LANDFILL-GAS-TO-ENERGY PROJECTS: AN ANALYSIS OF NET PRIVATE AND SOCIAL BENEFITS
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LANDFILL-GAS-TO-ENERGY PROJECTS: AN ANALYSIS OF NET PRIVATE AND SOCIAL BENEFITS. By: Paulina Jaramillo.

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LANDFILL-GAS-TO-ENERGY PROJECTS: AN ANALYSIS OF NET PRIVATE AND SOCIAL BENEFITS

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Landfill gas to energy projects an analysis of net private and social benefits

LANDFILL-GAS-TO-ENERGY PROJECTS: AN ANALYSIS OF NET PRIVATE AND SOCIAL BENEFITS

By:

Paulina Jaramillo


Landfill gas to energy projects an analysis of net private and social benefits

In addition to preventing the emission of landfill gas to the atmosphere, landfill-gas-to-energy projects could indirectly reduce air pollution from fossil fuel combustion by offsetting the use of these fuels to generate electricity.


Objective

OBJECTIVE

To evaluate total private and social benefits of landfill-gas-to-energy projects.


Landfill gas collection system

LANDFILL-GAS COLLECTION SYSTEM

Landfill-gas is collected by a system of wells and pipes installed throughout the landfill

Source: U.S Environmental Protection Agency. Turning a Liability into an Asset. Landfill Methane Outreach Program. Washington, DC 1996. EPA 430-B-96-0004.


Collection system

Collection System

  • Will need to compare collection system capacities given with estimated gas generation

    • May need to adjust/scale systems.

    • How?


Landfill gas production

LANDFILL GAS PRODUCTION

  • Amount of gas produced in year T by waste deposited in year x

    Where

    - T is the current year

    - 2 is the Ratio of landfill gas to methane.

    - Rx is the amount of waste disposed in year x (lbs).

    - Lo is the total methane generation potential of the waste = 2 cf/lb

    - k is the rate of methane generation = 0.04/yr

    - x is the year of waste input.


Landfill gas to energy projects an analysis of net private and social benefits

LFGT = ∑LFGT,x

Where

  • LFGT = Total landfill gas generation in year T.

  • LFGT,x = Annual landfill gas generation from waste deposited in year x.

x


Case study landfills

CASE STUDY LANDFILLS

Three landfills located in St. Louis, Missouri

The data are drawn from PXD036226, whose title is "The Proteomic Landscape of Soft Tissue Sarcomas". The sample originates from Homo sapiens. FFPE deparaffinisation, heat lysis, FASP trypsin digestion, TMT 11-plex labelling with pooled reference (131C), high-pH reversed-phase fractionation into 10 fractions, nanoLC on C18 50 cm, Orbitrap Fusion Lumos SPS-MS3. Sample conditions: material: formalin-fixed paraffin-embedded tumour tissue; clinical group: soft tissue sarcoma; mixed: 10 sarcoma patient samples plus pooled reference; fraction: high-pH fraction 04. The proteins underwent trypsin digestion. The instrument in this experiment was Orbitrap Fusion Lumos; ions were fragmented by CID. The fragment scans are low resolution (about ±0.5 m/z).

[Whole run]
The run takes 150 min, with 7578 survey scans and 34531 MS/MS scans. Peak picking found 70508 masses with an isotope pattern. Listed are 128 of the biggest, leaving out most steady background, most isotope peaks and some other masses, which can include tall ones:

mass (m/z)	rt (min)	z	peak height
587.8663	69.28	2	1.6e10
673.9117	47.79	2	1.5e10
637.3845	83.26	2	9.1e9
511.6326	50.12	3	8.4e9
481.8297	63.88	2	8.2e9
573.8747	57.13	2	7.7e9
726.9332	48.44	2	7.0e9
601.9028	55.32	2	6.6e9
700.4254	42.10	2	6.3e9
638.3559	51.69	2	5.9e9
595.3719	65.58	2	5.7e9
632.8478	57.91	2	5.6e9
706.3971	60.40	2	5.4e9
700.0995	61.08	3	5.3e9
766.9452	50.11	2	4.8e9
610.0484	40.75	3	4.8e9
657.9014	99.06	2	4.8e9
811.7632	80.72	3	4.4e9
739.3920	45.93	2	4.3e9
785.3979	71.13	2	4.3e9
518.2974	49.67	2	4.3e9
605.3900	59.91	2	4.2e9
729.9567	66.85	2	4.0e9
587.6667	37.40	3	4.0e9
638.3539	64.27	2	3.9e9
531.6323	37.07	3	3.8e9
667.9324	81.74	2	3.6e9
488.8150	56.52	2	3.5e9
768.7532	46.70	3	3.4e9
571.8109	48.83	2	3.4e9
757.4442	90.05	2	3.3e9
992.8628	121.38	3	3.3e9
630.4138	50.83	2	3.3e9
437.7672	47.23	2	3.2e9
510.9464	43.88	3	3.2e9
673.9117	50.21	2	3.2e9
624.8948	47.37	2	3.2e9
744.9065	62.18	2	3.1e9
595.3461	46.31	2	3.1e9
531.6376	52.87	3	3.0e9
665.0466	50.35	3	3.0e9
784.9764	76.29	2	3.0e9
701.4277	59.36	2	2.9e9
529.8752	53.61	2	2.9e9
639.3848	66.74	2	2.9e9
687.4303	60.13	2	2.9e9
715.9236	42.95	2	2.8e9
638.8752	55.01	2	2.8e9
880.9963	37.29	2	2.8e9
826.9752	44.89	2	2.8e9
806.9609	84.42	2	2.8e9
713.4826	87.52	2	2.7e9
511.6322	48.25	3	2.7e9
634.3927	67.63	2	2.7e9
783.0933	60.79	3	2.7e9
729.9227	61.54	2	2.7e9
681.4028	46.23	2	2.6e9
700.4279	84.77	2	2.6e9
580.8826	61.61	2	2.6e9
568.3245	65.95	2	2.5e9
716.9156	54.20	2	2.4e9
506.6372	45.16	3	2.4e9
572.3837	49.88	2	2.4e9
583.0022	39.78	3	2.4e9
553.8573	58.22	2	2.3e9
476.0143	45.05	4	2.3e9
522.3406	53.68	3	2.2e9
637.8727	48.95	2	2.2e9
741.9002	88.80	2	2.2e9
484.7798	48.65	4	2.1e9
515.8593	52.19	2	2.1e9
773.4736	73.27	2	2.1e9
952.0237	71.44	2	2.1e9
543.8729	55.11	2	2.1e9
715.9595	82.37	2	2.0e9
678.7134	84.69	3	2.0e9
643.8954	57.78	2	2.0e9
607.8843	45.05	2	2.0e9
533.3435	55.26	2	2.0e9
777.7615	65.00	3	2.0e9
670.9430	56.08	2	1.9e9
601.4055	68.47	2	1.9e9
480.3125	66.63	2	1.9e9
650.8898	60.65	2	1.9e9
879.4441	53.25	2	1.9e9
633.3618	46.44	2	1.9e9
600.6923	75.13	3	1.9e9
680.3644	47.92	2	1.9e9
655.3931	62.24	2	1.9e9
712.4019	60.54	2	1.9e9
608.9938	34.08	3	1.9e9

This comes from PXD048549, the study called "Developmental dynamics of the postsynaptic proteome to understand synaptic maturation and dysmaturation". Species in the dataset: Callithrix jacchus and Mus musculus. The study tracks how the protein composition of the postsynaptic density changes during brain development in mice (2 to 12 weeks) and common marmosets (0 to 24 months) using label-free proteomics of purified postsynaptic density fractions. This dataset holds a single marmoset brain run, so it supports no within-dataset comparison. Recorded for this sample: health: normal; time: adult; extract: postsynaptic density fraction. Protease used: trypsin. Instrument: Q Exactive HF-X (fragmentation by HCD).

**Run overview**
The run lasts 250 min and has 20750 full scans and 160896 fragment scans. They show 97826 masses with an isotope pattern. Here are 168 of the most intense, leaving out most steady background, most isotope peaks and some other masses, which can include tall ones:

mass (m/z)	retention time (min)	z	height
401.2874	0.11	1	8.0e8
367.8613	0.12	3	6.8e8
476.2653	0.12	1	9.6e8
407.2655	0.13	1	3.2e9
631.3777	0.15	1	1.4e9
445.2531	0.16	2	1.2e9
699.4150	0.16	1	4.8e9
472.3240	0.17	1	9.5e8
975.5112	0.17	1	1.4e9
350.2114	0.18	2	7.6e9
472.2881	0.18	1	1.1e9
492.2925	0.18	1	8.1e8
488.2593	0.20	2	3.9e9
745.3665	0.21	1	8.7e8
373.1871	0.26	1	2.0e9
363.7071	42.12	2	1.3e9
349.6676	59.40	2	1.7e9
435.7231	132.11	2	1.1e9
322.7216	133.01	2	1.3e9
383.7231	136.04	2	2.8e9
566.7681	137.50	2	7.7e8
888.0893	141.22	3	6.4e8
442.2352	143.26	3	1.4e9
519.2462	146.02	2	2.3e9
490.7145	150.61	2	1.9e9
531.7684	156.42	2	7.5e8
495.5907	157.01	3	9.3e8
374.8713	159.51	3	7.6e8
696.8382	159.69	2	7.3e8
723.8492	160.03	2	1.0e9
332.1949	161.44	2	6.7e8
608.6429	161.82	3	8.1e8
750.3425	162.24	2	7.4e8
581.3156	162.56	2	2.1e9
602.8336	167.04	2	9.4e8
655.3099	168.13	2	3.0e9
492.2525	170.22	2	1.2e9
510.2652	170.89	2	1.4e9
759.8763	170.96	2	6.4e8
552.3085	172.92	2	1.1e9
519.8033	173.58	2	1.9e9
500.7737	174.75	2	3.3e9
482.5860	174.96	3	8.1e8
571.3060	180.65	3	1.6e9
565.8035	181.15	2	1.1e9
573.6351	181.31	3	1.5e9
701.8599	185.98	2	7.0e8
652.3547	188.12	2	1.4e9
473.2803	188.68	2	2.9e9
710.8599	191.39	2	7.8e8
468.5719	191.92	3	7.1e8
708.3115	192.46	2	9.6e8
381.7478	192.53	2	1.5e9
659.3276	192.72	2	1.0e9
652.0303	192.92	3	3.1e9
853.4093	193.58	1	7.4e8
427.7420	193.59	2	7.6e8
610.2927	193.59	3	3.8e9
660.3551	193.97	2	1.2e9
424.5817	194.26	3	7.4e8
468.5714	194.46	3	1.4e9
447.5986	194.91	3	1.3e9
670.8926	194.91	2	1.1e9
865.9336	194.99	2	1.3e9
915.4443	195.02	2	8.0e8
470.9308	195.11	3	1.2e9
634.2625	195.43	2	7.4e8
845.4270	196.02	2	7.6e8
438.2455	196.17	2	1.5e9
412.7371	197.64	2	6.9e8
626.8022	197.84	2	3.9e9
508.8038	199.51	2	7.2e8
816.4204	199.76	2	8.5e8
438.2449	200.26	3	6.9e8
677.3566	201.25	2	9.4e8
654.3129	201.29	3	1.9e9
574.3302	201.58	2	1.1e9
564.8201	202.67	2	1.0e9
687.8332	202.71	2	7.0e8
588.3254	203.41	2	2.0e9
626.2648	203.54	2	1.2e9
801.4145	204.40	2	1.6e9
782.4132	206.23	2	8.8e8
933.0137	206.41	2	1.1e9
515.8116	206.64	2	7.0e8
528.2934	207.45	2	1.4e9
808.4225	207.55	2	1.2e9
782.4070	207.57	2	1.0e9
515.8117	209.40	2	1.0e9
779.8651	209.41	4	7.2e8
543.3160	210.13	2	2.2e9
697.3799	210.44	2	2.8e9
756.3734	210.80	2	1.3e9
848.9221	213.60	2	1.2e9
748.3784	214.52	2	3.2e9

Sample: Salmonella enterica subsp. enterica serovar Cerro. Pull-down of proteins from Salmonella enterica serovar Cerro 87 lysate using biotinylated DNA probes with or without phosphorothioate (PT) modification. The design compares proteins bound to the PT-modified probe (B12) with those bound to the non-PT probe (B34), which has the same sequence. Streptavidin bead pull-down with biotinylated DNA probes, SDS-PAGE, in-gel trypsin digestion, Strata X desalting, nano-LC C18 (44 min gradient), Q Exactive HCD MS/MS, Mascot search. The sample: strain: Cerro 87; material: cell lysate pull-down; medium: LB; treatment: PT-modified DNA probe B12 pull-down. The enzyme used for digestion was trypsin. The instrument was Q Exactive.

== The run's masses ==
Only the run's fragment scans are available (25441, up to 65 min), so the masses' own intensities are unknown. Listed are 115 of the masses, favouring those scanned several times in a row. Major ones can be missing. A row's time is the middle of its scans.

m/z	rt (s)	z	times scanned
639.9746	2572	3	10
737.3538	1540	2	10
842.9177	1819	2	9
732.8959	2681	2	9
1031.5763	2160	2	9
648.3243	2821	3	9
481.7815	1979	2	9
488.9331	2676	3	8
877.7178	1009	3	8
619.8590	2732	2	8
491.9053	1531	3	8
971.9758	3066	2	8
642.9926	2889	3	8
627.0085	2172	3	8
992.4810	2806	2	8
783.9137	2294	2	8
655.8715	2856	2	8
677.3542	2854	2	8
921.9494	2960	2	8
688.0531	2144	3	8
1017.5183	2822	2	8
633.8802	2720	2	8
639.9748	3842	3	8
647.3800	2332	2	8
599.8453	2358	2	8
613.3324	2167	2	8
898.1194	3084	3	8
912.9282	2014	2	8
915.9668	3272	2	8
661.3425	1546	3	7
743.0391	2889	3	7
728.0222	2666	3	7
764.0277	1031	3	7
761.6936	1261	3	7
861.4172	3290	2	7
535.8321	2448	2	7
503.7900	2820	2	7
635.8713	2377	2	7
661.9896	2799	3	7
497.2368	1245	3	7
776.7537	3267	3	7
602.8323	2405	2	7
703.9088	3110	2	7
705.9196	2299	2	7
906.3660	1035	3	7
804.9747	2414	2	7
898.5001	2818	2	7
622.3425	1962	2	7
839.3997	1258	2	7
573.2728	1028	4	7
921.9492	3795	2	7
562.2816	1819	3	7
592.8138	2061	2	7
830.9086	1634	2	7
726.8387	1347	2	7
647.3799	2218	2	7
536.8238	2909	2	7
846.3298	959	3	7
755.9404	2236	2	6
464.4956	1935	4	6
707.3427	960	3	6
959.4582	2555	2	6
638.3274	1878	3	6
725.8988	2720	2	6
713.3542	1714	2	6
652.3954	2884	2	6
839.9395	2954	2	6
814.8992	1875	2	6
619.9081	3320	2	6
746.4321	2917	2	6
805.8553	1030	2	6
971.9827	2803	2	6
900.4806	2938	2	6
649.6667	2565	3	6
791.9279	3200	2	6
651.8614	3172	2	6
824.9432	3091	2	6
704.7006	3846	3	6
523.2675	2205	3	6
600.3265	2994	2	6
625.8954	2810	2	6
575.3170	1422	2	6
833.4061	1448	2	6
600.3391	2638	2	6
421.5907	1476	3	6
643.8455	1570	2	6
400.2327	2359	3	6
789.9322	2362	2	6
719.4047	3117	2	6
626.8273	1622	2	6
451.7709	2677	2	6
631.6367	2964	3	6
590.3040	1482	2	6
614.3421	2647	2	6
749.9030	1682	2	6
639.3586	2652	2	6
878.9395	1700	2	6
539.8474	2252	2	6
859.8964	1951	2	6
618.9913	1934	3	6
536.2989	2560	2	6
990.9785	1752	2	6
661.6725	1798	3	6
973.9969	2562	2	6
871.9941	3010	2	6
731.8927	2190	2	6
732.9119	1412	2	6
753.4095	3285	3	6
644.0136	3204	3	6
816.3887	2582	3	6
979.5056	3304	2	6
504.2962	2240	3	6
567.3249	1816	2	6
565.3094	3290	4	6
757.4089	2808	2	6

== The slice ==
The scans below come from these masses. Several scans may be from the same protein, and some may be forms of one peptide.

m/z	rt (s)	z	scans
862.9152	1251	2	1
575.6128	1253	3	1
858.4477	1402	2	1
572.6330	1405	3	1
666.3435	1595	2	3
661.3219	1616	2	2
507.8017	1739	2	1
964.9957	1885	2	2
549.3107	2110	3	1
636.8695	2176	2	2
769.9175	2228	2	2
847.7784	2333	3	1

Source: Morgan, Susan M. and Yang, Qing. Use of Landfill Gas for Electricity Generation. Practice Periodical of Hazardous, Toxic, and Radioactive Waste Management. January 2001.


Choosing the system set up

CHOOSING THE SYSTEM SET-UP

  • Average net power generation potential during the lifetime of the project divided by the nominal capacity of each system type.

  • Determine how many engines/turbines are required and the associated capital costs.

  • The equipment with the lowest capital costs is chosen for the analysis.


Air emissions

AIR EMISSIONS

  • Methane emission from landfills are reduced by generating electricity.

  • Electricity generating equipment produces CO2 emissions and emissions of criteria air pollutants.

  • Emission valuation was used to calculate total emission savings obtained using the equipment.

  • The AP-42 Emission factors were used.


Uncontrolled greenhouse gas emissions

UNCONTROLLED GREENHOUSE GAS EMISSIONS

Where 0.5 is the assumed percentage of landfill gas that is CO2/CH4; 0.112 are the lbs of CO2 per cf of landfill gas; 0.041 are lb of CH4 per cf of landfill gas; and LFGT is the total amount of landfill gas generated in current year T (cf).


Controlled greenhouse gas emissions

CONTROLLED GREENHOUSE GAS EMISSIONS

Where collection efficiency is assumed to be 85% and 2.75 is the ratio of the molecular weight of CO2 to the molecular weight of CH4

Similar method for other pollutants (SO2, etc)


Emission offsets

EMISSION OFFSETS

Calculated using the average emission factors (based on all energy sources) for the region of St. Louis - MO, as given by the EPA’s E-GRID program.

- 1,237 lb/MWh for CO2

  • 5.2 lb/MWh for SO2

  • 2.7 lb/MWh for NOX


Results for west lake landfill

RESULTS FOR WEST LAKE LANDFILL

Note: Values are in thousand dollars


Sensitivity analysis

Sensitivity Analysis

  • What is most important question?

    • Under what scenarios is NPV positive!!

    • “Spider diagram” not useful itself


Breakeven price of electricity

BREAKEVEN PRICE OF ELECTRICITY

  • The price of electricity at which the projects would breakeven (have NPV =0)

  • Calculated for

    • Private NPV.

    • Social NPV without emission offsets.

    • Social NPV with emission offset.


Breakeven price of electricity kwh

BREAKEVEN PRICE OF ELECTRICITY¢/kWh


Optimum subsidies method 1

OPTIMUM SUBSIDIES METHOD 1

Divide the emission savings NPV by the electricity generated during the operating life of the project.


Optimum subsidies method 1 kwh

OPTIMUM SUBSIDIESMETHOD 1, ¢/kWh


Optimum subsidies method 2

OPTIMUM SUBSIDIES METHOD 2

Subtract the private NPV from the emission savings NPV, and divide by the electricity generated during the operating life of the project.


Optimum subsidy method 2 kwh

OPTIMUM SUBSIDYMETHOD 2, ¢/kWh


Conclusions

CONCLUSIONS

  • LFGE projects can have positive private benefits, and should be established in more landfills

  • Steam turbines provide best results, but rarely used.

  • Measuring only greenhouse gas emission reductions doesn’t tell the whole story. Criteria air pollutant emissions must be included.


Landfill gas to energy projects an analysis of net private and social benefits

  • Social benefits are substantial, especially if emission offsets are included

  • Breakeven prices of electricity for these projects are competitive.

  • Optimum subsidies are much lower than available subsidies.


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